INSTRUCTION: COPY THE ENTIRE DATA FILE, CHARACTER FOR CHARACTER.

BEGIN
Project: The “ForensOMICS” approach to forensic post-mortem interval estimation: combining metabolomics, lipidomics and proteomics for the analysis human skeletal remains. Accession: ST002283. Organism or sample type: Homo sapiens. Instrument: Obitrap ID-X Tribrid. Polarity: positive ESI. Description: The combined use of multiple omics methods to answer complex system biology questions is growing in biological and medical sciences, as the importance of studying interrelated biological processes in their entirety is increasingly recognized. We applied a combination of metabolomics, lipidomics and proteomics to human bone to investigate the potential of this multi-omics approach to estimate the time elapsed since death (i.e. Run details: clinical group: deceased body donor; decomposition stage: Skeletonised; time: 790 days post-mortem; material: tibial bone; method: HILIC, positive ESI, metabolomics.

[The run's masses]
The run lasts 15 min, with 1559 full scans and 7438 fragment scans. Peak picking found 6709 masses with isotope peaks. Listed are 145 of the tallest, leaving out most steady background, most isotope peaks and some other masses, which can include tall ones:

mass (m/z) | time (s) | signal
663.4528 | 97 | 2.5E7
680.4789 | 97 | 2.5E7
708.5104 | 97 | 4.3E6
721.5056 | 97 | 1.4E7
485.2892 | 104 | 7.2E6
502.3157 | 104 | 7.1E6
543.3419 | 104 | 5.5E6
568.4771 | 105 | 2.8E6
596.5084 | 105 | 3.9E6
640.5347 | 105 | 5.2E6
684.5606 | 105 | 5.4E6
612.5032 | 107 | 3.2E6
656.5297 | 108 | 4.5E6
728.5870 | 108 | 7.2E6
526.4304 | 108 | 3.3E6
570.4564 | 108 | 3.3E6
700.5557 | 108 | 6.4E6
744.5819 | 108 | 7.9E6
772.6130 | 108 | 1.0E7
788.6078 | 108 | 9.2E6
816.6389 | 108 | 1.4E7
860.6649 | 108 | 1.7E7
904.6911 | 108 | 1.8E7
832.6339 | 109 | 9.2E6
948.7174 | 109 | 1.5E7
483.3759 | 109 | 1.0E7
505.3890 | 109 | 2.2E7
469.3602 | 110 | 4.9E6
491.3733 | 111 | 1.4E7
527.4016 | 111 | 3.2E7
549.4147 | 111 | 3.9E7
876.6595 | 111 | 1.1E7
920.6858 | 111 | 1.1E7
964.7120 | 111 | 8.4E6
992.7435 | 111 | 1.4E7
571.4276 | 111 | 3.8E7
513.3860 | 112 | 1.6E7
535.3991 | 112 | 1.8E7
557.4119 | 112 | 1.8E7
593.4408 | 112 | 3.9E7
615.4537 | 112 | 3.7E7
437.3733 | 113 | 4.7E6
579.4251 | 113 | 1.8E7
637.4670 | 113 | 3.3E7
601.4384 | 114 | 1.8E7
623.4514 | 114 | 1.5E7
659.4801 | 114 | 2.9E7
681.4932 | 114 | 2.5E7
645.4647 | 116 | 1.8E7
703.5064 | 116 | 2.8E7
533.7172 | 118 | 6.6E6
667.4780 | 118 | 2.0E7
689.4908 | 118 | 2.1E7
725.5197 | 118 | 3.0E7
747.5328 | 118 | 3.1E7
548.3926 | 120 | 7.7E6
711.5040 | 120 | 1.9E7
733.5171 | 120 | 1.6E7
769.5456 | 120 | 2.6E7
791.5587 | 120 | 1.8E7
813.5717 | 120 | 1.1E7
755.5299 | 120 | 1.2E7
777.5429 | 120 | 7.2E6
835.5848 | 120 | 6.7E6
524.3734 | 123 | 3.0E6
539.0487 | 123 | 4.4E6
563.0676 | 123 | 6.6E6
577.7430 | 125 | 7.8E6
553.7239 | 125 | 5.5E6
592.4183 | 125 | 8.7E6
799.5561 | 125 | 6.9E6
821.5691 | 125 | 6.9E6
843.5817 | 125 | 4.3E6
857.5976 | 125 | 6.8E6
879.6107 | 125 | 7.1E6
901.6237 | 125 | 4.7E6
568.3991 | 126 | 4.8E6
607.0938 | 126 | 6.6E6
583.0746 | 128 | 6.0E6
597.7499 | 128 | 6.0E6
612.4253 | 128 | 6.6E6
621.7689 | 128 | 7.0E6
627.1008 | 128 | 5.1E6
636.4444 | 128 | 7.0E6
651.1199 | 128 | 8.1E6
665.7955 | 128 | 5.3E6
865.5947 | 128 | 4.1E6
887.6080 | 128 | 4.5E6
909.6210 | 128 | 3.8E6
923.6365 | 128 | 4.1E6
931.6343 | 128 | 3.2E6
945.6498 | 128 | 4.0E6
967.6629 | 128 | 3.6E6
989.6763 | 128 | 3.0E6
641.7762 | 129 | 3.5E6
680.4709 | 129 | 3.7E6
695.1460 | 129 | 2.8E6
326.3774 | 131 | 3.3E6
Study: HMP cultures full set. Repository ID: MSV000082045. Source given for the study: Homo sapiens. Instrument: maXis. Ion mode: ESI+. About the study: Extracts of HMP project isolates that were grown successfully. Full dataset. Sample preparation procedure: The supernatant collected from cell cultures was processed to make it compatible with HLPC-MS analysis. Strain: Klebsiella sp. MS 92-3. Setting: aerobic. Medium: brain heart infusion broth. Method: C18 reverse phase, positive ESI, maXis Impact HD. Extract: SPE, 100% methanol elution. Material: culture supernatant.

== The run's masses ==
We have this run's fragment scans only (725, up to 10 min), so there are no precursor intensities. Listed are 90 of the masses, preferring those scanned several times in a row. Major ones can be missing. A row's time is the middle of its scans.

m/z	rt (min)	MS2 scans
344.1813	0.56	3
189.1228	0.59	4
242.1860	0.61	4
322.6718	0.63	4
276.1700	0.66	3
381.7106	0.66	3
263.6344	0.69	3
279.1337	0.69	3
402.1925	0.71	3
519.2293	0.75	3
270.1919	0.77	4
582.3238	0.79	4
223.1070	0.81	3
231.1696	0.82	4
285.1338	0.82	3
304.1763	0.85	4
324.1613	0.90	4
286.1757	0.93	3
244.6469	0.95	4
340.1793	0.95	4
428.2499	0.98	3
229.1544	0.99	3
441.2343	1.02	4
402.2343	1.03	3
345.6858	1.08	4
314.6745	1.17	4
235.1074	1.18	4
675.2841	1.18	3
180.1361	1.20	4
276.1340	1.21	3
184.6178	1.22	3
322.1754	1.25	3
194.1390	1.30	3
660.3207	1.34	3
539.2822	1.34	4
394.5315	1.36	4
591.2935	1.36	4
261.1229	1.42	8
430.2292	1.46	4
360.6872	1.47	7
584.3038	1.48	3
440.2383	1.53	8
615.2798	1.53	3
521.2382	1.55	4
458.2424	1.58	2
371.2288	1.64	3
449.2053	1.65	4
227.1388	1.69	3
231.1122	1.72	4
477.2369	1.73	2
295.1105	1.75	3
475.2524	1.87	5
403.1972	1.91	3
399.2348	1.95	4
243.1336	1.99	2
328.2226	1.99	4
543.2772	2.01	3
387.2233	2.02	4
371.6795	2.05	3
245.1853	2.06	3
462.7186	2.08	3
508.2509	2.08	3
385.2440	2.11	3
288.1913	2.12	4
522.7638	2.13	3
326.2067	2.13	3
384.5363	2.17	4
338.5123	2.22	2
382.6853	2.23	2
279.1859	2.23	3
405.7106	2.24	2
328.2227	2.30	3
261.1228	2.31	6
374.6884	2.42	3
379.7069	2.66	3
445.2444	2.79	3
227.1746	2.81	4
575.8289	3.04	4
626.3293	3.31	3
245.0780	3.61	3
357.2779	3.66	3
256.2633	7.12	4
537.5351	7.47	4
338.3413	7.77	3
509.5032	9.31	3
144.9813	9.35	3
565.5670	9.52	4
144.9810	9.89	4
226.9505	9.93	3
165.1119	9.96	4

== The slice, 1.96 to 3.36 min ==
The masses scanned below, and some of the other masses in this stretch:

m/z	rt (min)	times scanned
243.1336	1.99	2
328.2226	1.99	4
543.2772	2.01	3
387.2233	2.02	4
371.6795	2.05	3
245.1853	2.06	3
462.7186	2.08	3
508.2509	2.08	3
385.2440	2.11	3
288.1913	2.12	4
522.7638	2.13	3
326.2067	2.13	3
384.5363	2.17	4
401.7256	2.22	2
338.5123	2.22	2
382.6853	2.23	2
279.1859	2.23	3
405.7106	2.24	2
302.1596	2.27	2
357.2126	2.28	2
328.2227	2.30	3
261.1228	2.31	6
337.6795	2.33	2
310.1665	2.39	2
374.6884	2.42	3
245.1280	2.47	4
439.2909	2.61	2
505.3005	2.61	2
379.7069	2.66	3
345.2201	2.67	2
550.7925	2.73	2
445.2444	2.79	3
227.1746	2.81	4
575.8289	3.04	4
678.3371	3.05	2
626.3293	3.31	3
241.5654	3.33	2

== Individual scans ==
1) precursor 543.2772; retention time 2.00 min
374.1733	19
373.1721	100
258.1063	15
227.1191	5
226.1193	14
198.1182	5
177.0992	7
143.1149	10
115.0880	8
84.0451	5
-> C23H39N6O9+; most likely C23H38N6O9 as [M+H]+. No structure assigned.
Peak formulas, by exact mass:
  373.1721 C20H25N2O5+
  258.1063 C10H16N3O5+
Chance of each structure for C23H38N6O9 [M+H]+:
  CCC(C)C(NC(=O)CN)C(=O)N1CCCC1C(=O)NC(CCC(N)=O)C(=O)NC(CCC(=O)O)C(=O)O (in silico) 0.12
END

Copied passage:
Project: The “ForensOMICS” approach to forensic post-mortem interval estimation: combining metabolomics, lipidomics and proteomics for the analysis human skeletal remains. Accession: ST002283. Organism or sample type: Homo sapiens. Instrument: Obitrap ID-X Tribrid. Polarity: positive ESI. Description: The combined use of multiple omics methods to answer complex system biology questions is growing in biological and medical sciences, as the importance of studying interrelated biological processes in their entirety is increasingly recognized. We applied a combination of metabolomics, lipidomics and proteomics to human bone to investigate the potential of this multi-omics approach to estimate the time elapsed since death (i.e. Run details: clinical group: deceased body donor; decomposition stage: Skeletonised; time: 790 days post-mortem; material: tibial bone; method: HILIC, positive ESI, metabolomics.

[The run's masses]
The run lasts 15 min, with 1559 full scans and 7438 fragment scans. Peak picking found 6709 masses with isotope peaks. Listed are 145 of the tallest, leaving out most steady background, most isotope peaks and some other masses, which can include tall ones:

mass (m/z) | time (s) | signal
663.4528 | 97 | 2.5E7
680.4789 | 97 | 2.5E7
708.5104 | 97 | 4.3E6
721.5056 | 97 | 1.4E7
485.2892 | 104 | 7.2E6
502.3157 | 104 | 7.1E6
543.3419 | 104 | 5.5E6
568.4771 | 105 | 2.8E6
596.5084 | 105 | 3.9E6
640.5347 | 105 | 5.2E6
684.5606 | 105 | 5.4E6
612.5032 | 107 | 3.2E6
656.5297 | 108 | 4.5E6
728.5870 | 108 | 7.2E6
526.4304 | 108 | 3.3E6
570.4564 | 108 | 3.3E6
700.5557 | 108 | 6.4E6
744.5819 | 108 | 7.9E6
772.6130 | 108 | 1.0E7
788.6078 | 108 | 9.2E6
816.6389 | 108 | 1.4E7
860.6649 | 108 | 1.7E7
904.6911 | 108 | 1.8E7
832.6339 | 109 | 9.2E6
948.7174 | 109 | 1.5E7
483.3759 | 109 | 1.0E7
505.3890 | 109 | 2.2E7
469.3602 | 110 | 4.9E6
491.3733 | 111 | 1.4E7
527.4016 | 111 | 3.2E7
549.4147 | 111 | 3.9E7
876.6595 | 111 | 1.1E7
920.6858 | 111 | 1.1E7
964.7120 | 111 | 8.4E6
992.7435 | 111 | 1.4E7
571.4276 | 111 | 3.8E7
513.3860 | 112 | 1.6E7
535.3991 | 112 | 1.8E7
557.4119 | 112 | 1.8E7
593.4408 | 112 | 3.9E7
615.4537 | 112 | 3.7E7
437.3733 | 113 | 4.7E6
579.4251 | 113 | 1.8E7
637.4670 | 113 | 3.3E7
601.4384 | 114 | 1.8E7
623.4514 | 114 | 1.5E7
659.4801 | 114 | 2.9E7
681.4932 | 114 | 2.5E7
645.4647 | 116 | 1.8E7
703.5064 | 116 | 2.8E7
533.7172 | 118 | 6.6E6
667.4780 | 118 | 2.0E7
689.4908 | 118 | 2.1E7
725.5197 | 118 | 3.0E7
747.5328 | 118 | 3.1E7
548.3926 | 120 | 7.7E6
711.5040 | 120 | 1.9E7
733.5171 | 120 | 1.6E7
769.5456 | 120 | 2.6E7
791.5587 | 120 | 1.8E7
813.5717 | 120 | 1.1E7
755.5299 | 120 | 1.2E7
777.5429 | 120 | 7.2E6
835.5848 | 120 | 6.7E6
524.3734 | 123 | 3.0E6
539.0487 | 123 | 4.4E6
563.0676 | 123 | 6.6E6
577.7430 | 125 | 7.8E6
553.7239 | 125 | 5.5E6
592.4183 | 125 | 8.7E6
799.5561 | 125 | 6.9E6
821.5691 | 125 | 6.9E6
843.5817 | 125 | 4.3E6
857.5976 | 125 | 6.8E6
879.6107 | 125 | 7.1E6
901.6237 | 125 | 4.7E6
568.3991 | 126 | 4.8E6
607.0938 | 126 | 6.6E6
583.0746 | 128 | 6.0E6
597.7499 | 128 | 6.0E6
612.4253 | 128 | 6.6E6
621.7689 | 128 | 7.0E6
627.1008 | 128 | 5.1E6
636.4444 | 128 | 7.0E6
651.1199 | 128 | 8.1E6
665.7955 | 128 | 5.3E6
865.5947 | 128 | 4.1E6
887.6080 | 128 | 4.5E6
909.6210 | 128 | 3.8E6
923.6365 | 128 | 4.1E6
931.6343 | 128 | 3.2E6
945.6498 | 128 | 4.0E6
967.6629 | 128 | 3.6E6
989.6763 | 128 | 3.0E6
641.7762 | 129 | 3.5E6
680.4709 | 129 | 3.7E6
695.1460 | 129 | 2.8E6
326.3774 | 131 | 3.3E6
Study: HMP cultures full set. Repository ID: MSV000082045. Source given for the study: Homo sapiens. Instrument: maXis. Ion mode: ESI+. About the study: Extracts of HMP project isolates that were grown successfully. Full dataset. Sample preparation procedure: The supernatant collected from cell cultures was processed to make it compatible with HLPC-MS analysis. Strain: Klebsiella sp. MS 92-3. Setting: aerobic. Medium: brain heart infusion broth. Method: C18 reverse phase, positive ESI, maXis Impact HD. Extract: SPE, 100% methanol elution. Material: culture supernatant.

== The run's masses ==
We have this run's fragment scans only (725, up to 10 min), so there are no precursor intensities. Listed are 90 of the masses, preferring those scanned several times in a row. Major ones can be missing. A row's time is the middle of its scans.

m/z	rt (min)	MS2 scans
344.1813	0.56	3
189.1228	0.59	4
242.1860	0.61	4
322.6718	0.63	4
276.1700	0.66	3
381.7106	0.66	3
263.6344	0.69	3
279.1337	0.69	3
402.1925	0.71	3
519.2293	0.75	3
270.1919	0.77	4
582.3238	0.79	4
223.1070	0.81	3
231.1696	0.82	4
285.1338	0.82	3
304.1763	0.85	4
324.1613	0.90	4
286.1757	0.93	3
244.6469	0.95	4
340.1793	0.95	4
428.2499	0.98	3
229.1544	0.99	3
441.2343	1.02	4
402.2343	1.03	3
345.6858	1.08	4
314.6745	1.17	4
235.1074	1.18	4
675.2841	1.18	3
180.1361	1.20	4
276.1340	1.21	3
184.6178	1.22	3
322.1754	1.25	3
194.1390	1.30	3
660.3207	1.34	3
539.2822	1.34	4
394.5315	1.36	4
591.2935	1.36	4
261.1229	1.42	8
430.2292	1.46	4
360.6872	1.47	7
584.3038	1.48	3
440.2383	1.53	8
615.2798	1.53	3
521.2382	1.55	4
458.2424	1.58	2
371.2288	1.64	3
449.2053	1.65	4
227.1388	1.69	3
231.1122	1.72	4
477.2369	1.73	2
295.1105	1.75	3
475.2524	1.87	5
403.1972	1.91	3
399.2348	1.95	4
243.1336	1.99	2
328.2226	1.99	4
543.2772	2.01	3
387.2233	2.02	4
371.6795	2.05	3
245.1853	2.06	3
462.7186	2.08	3
508.2509	2.08	3
385.2440	2.11	3
288.1913	2.12	4
522.7638	2.13	3
326.2067	2.13	3
384.5363	2.17	4
338.5123	2.22	2
382.6853	2.23	2
279.1859	2.23	3
405.7106	2.24	2
328.2227	2.30	3
261.1228	2.31	6
374.6884	2.42	3
379.7069	2.66	3
445.2444	2.79	3
227.1746	2.81	4
575.8289	3.04	4
626.3293	3.31	3
245.0780	3.61	3
357.2779	3.66	3
256.2633	7.12	4
537.5351	7.47	4
338.3413	7.77	3
509.5032	9.31	3
144.9813	9.35	3
565.5670	9.52	4
144.9810	9.89	4
226.9505	9.93	3
165.1119	9.96	4

== The slice, 1.96 to 3.36 min ==
The masses scanned below, and some of the other masses in this stretch:

m/z	rt (min)	times scanned
243.1336	1.99	2
328.2226	1.99	4
543.2772	2.01	3
387.2233	2.02	4
371.6795	2.05	3
245.1853	2.06	3
462.7186	2.08	3
508.2509	2.08	3
385.2440	2.11	3
288.1913	2.12	4
522.7638	2.13	3
326.2067	2.13	3
384.5363	2.17	4
401.7256	2.22	2
338.5123	2.22	2
382.6853	2.23	2
279.1859	2.23	3
405.7106	2.24	2
302.1596	2.27	2
357.2126	2.28	2
328.2227	2.30	3
261.1228	2.31	6
337.6795	2.33	2
310.1665	2.39	2
374.6884	2.42	3
245.1280	2.47	4
439.2909	2.61	2
505.3005	2.61	2
379.7069	2.66	3
345.2201	2.67	2
550.7925	2.73	2
445.2444	2.79	3
227.1746	2.81	4
575.8289	3.04	4
678.3371	3.05	2
626.3293	3.31	3
241.5654	3.33	2

== Individual scans ==
1) precursor 543.2772; retention time 2.00 min
374.1733	19
373.1721	100
258.1063	15
227.1191	5
226.1193	14
198.1182	5
177.0992	7
143.1149	10
115.0880	8
84.0451	5
-> C23H39N6O9+; most likely C23H38N6O9 as [M+H]+. No structure assigned.
Peak formulas, by exact mass:
  373.1721 C20H25N2O5+
  258.1063 C10H16N3O5+
Chance of each structure for C23H38N6O9 [M+H]+:
  CCC(C)C(NC(=O)CN)C(=O)N1CCCC1C(=O)NC(CCC(N)=O)C(=O)NC(CCC(=O)O)C(=O)O (in silico) 0.12